because of the  Official Plan designation of the  location as a Civic Square. 

The library would face Yonge Street and have pride of place in the square.

The Browning house on Yonge Street came on the market. The town  bought it  with the long-term goal in mind.

Time passed, Council membership changed.. Dreams get  lost. The new library was built on the corner of Yonge and Church. The town now owns ,I would say, seventy-five per cent of the block.

The seniors were lobbying Council to let them have the old  library.

 The old firehall was severely limited in its scope for programs. The seniors never ever thought of asking the town to build something new to suit their needs.

Yhey were of a generation who well knew the connection between taxes and amenities. Making do for them is a way of life.

 The idea of having all that space in the old  library was exciting..

So the decision to demolish the building was not made when it should have been. 

We surprised  the seniors. . We  built them a new facility. On the site of the town hall. Last night the parking lot was full of cars
of people attending a Water for Tomorrow.presentation.

The large all purpose room in thecentre lends itself well to other gatherings when not used by  the seniors.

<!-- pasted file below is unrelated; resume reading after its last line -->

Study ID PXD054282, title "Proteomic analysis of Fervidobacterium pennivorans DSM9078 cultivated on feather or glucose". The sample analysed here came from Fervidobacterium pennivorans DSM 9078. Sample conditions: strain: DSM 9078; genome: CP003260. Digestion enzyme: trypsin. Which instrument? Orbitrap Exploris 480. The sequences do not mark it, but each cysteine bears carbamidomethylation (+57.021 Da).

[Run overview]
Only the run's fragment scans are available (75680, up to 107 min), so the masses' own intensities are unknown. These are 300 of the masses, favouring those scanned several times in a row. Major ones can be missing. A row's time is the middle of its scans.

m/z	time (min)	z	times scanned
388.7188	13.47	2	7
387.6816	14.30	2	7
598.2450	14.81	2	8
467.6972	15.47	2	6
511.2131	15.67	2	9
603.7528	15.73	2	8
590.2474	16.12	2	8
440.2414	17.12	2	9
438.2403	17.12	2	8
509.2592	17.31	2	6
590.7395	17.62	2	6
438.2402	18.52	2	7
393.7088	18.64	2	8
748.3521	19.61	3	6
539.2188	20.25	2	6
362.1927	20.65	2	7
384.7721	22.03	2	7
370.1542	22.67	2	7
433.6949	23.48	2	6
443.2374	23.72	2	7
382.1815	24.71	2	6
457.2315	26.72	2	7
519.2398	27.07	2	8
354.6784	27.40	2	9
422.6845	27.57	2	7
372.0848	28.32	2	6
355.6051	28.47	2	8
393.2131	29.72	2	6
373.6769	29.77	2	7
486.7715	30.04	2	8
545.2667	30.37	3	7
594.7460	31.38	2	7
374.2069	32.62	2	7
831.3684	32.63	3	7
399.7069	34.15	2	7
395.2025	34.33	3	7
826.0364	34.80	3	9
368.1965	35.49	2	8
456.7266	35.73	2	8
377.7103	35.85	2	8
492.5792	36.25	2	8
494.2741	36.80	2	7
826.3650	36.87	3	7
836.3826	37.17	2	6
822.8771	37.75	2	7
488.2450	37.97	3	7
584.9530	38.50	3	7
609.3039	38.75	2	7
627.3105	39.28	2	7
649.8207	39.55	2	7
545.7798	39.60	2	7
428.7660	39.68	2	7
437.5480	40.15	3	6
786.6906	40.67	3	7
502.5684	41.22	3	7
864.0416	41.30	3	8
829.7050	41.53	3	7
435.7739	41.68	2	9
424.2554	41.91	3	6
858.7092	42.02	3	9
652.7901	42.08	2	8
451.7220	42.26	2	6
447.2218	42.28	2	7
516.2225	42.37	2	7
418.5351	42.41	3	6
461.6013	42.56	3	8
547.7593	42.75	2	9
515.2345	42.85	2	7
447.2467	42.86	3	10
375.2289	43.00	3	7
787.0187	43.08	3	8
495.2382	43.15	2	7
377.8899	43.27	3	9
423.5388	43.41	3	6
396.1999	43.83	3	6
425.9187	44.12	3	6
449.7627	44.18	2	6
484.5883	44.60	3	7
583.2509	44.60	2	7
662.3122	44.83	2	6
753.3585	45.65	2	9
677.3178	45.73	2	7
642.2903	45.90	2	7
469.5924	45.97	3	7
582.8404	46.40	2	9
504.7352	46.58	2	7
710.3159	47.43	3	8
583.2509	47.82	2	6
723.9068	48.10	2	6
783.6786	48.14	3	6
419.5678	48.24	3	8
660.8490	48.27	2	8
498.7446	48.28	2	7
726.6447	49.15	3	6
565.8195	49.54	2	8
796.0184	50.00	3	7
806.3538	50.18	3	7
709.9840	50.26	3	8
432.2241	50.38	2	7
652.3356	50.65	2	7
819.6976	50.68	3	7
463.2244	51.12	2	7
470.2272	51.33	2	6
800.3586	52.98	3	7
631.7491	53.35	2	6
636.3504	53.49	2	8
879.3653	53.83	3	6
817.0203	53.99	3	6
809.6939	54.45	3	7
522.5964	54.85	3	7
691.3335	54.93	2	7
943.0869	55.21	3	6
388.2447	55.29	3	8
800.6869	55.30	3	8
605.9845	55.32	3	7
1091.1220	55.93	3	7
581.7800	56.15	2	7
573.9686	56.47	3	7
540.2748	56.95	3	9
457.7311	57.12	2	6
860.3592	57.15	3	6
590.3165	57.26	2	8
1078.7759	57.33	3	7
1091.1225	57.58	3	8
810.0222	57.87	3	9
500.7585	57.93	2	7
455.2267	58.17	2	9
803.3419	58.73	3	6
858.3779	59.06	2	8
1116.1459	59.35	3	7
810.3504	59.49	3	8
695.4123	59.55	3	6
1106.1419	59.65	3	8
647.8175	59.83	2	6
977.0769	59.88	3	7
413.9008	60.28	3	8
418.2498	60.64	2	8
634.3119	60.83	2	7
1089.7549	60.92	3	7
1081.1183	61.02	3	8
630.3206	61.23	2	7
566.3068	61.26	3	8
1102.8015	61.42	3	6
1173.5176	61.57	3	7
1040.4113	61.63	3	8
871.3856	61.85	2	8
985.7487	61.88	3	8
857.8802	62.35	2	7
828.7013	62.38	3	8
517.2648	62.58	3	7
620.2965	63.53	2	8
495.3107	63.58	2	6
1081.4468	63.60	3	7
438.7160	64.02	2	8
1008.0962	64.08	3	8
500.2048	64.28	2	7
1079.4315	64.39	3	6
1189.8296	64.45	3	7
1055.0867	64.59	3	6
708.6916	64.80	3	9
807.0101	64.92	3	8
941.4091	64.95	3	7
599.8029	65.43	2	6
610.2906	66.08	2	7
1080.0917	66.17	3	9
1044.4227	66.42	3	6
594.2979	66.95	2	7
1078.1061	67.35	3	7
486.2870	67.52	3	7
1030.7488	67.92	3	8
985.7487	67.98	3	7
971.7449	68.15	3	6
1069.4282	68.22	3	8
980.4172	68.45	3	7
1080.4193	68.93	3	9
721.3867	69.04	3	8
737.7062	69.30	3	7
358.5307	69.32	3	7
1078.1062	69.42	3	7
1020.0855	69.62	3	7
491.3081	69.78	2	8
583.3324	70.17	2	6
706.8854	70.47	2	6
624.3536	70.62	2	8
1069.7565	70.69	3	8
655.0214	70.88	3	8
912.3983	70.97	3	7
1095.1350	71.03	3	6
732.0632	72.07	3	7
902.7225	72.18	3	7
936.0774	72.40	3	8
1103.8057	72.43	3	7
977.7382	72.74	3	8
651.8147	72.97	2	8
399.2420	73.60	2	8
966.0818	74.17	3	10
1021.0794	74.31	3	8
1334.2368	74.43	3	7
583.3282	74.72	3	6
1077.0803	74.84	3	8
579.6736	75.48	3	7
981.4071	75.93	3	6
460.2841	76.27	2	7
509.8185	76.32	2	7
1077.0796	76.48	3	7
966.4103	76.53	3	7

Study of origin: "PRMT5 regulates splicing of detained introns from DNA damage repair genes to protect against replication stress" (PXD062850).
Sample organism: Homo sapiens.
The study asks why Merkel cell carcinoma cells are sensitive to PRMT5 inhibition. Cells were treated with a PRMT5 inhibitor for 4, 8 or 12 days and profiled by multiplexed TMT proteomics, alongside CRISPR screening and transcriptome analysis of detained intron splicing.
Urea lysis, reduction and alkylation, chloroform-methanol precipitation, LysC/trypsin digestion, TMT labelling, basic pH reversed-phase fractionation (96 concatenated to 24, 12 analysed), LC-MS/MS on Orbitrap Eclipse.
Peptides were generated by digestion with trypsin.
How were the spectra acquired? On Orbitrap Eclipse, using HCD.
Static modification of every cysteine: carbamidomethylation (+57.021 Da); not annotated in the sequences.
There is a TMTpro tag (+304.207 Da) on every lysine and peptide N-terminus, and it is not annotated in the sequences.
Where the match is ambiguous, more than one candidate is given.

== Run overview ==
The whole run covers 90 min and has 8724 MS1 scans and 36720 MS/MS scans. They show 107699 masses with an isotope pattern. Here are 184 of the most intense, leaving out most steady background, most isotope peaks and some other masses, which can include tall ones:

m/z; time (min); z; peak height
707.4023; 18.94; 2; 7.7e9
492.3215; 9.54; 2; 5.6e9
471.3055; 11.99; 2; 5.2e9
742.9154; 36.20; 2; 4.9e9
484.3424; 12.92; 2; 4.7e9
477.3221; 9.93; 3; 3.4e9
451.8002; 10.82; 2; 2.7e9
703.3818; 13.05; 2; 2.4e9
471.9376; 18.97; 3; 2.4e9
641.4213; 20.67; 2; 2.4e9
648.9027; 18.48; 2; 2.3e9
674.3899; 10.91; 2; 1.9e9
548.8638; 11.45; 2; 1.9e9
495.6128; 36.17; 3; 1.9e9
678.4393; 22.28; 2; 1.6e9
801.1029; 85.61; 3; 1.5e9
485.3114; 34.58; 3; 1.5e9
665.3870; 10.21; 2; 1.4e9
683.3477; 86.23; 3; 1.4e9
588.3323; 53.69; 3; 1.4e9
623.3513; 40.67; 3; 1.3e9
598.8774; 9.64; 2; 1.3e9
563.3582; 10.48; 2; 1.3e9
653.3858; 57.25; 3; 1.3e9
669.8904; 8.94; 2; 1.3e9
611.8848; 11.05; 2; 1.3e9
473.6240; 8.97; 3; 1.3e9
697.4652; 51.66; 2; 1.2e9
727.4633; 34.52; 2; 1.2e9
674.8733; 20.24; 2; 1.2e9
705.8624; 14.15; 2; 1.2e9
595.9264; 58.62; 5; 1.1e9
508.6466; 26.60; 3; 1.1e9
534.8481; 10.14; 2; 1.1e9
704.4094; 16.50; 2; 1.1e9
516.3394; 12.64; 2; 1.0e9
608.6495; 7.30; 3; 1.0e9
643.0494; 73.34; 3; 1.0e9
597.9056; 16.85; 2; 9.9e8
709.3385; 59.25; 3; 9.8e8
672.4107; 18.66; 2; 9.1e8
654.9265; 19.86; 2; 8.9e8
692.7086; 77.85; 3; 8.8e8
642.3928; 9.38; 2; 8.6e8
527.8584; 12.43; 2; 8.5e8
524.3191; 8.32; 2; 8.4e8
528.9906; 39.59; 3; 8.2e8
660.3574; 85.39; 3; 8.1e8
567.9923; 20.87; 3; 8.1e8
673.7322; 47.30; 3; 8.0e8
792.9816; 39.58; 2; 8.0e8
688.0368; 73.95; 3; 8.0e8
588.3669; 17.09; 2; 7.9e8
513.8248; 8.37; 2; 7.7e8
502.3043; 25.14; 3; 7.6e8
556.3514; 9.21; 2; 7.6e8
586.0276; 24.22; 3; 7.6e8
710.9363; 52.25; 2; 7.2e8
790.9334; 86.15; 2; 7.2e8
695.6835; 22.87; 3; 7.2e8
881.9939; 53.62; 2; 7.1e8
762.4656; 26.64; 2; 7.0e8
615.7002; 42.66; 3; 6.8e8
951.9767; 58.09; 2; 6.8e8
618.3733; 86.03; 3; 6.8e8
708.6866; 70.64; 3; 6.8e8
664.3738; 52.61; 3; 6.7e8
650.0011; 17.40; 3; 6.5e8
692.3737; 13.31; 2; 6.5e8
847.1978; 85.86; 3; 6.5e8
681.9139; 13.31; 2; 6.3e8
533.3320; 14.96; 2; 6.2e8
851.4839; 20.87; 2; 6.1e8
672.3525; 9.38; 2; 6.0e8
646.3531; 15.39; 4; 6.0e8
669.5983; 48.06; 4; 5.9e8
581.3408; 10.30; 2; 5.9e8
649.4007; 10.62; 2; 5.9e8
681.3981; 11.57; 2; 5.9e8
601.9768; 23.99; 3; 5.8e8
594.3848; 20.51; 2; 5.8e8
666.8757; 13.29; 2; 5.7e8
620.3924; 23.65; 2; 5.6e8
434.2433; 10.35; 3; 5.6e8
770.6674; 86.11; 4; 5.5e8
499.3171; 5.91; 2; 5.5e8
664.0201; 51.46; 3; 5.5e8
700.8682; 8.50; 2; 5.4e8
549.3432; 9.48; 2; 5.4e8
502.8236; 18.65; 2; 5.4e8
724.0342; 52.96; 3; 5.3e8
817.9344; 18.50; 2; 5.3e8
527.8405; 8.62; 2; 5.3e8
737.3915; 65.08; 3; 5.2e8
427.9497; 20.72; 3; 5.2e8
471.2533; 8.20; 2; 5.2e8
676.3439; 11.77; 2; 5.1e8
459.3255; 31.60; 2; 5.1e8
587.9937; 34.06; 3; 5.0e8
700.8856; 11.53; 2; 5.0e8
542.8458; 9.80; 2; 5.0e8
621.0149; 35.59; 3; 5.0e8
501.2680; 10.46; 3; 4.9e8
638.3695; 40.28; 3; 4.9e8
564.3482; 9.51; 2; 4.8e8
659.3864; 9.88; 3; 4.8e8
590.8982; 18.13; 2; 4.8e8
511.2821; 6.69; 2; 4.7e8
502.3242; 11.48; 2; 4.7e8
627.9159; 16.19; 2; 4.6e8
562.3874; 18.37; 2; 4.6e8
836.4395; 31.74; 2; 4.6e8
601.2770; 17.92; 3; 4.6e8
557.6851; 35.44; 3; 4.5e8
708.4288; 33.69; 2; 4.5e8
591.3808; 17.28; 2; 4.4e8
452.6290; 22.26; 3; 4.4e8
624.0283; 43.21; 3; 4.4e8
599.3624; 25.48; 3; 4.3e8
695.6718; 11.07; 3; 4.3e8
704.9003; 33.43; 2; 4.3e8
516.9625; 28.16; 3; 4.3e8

Some  thought  a teen centre should have been built instead. It was in former Mayor  Jones last term.

So now we have two.buildings without a purpose, sitting on under-utilised land,  several times more valuable than the structures  taking up space.

A third part of one was the library built in 1963 to mark the town's centennial. It has happy ,positive memories .Built in the last term  of Former and late Mayor Keith Nisbett. .

The late Councillor Jean Moffat was chair of the library committee.

At the 1963  Inaugural, the  town's first Chain of Office was presented , It was  fashioned by  an award winning designer  named Rod Smythe.

At the same gathering , Councillor Moffatt told the audience she had pushed for a basement in the new library but couldn't get support from Council.

So that part of  the building , a third of the old library, sits on a concrete slab. Much like the  former three bay fire hall.

It was a very pretty little building. An old fire hall bell sat in a little courtyard designed for the purpose.

The new facility was  much appreciated. A new building   is always a happy event . Like a new baby.

But it is not yet  historical.

 Aurora has a progressive history.

It  was  never  part of Aurora's  culture to steep themselves  in the past. There was little to speak of. We are a young country. A young town.  Our past and our present is one and the same.

Our culture is to look forward without forgetting the past.

There is of course.respect for the past.  We have a  principle of building on our past. There have  been  glitches in the drive  forward.

We are  roaring out of one now.

The time is right.

1 comment:

Anonymous said...

We have to remember when Councillor Wendy is lecturing about Aurora history that she wanted the library budget CUT. Not sure if she reads or even has a library card as she cannot master the Procedural Code which Pirri has no problem understanding. Has she ever travelled on summer breaks or are we talking completely insular with an old sociology degree?

I will understand if you decide this is too up-front but the woman really confuses me.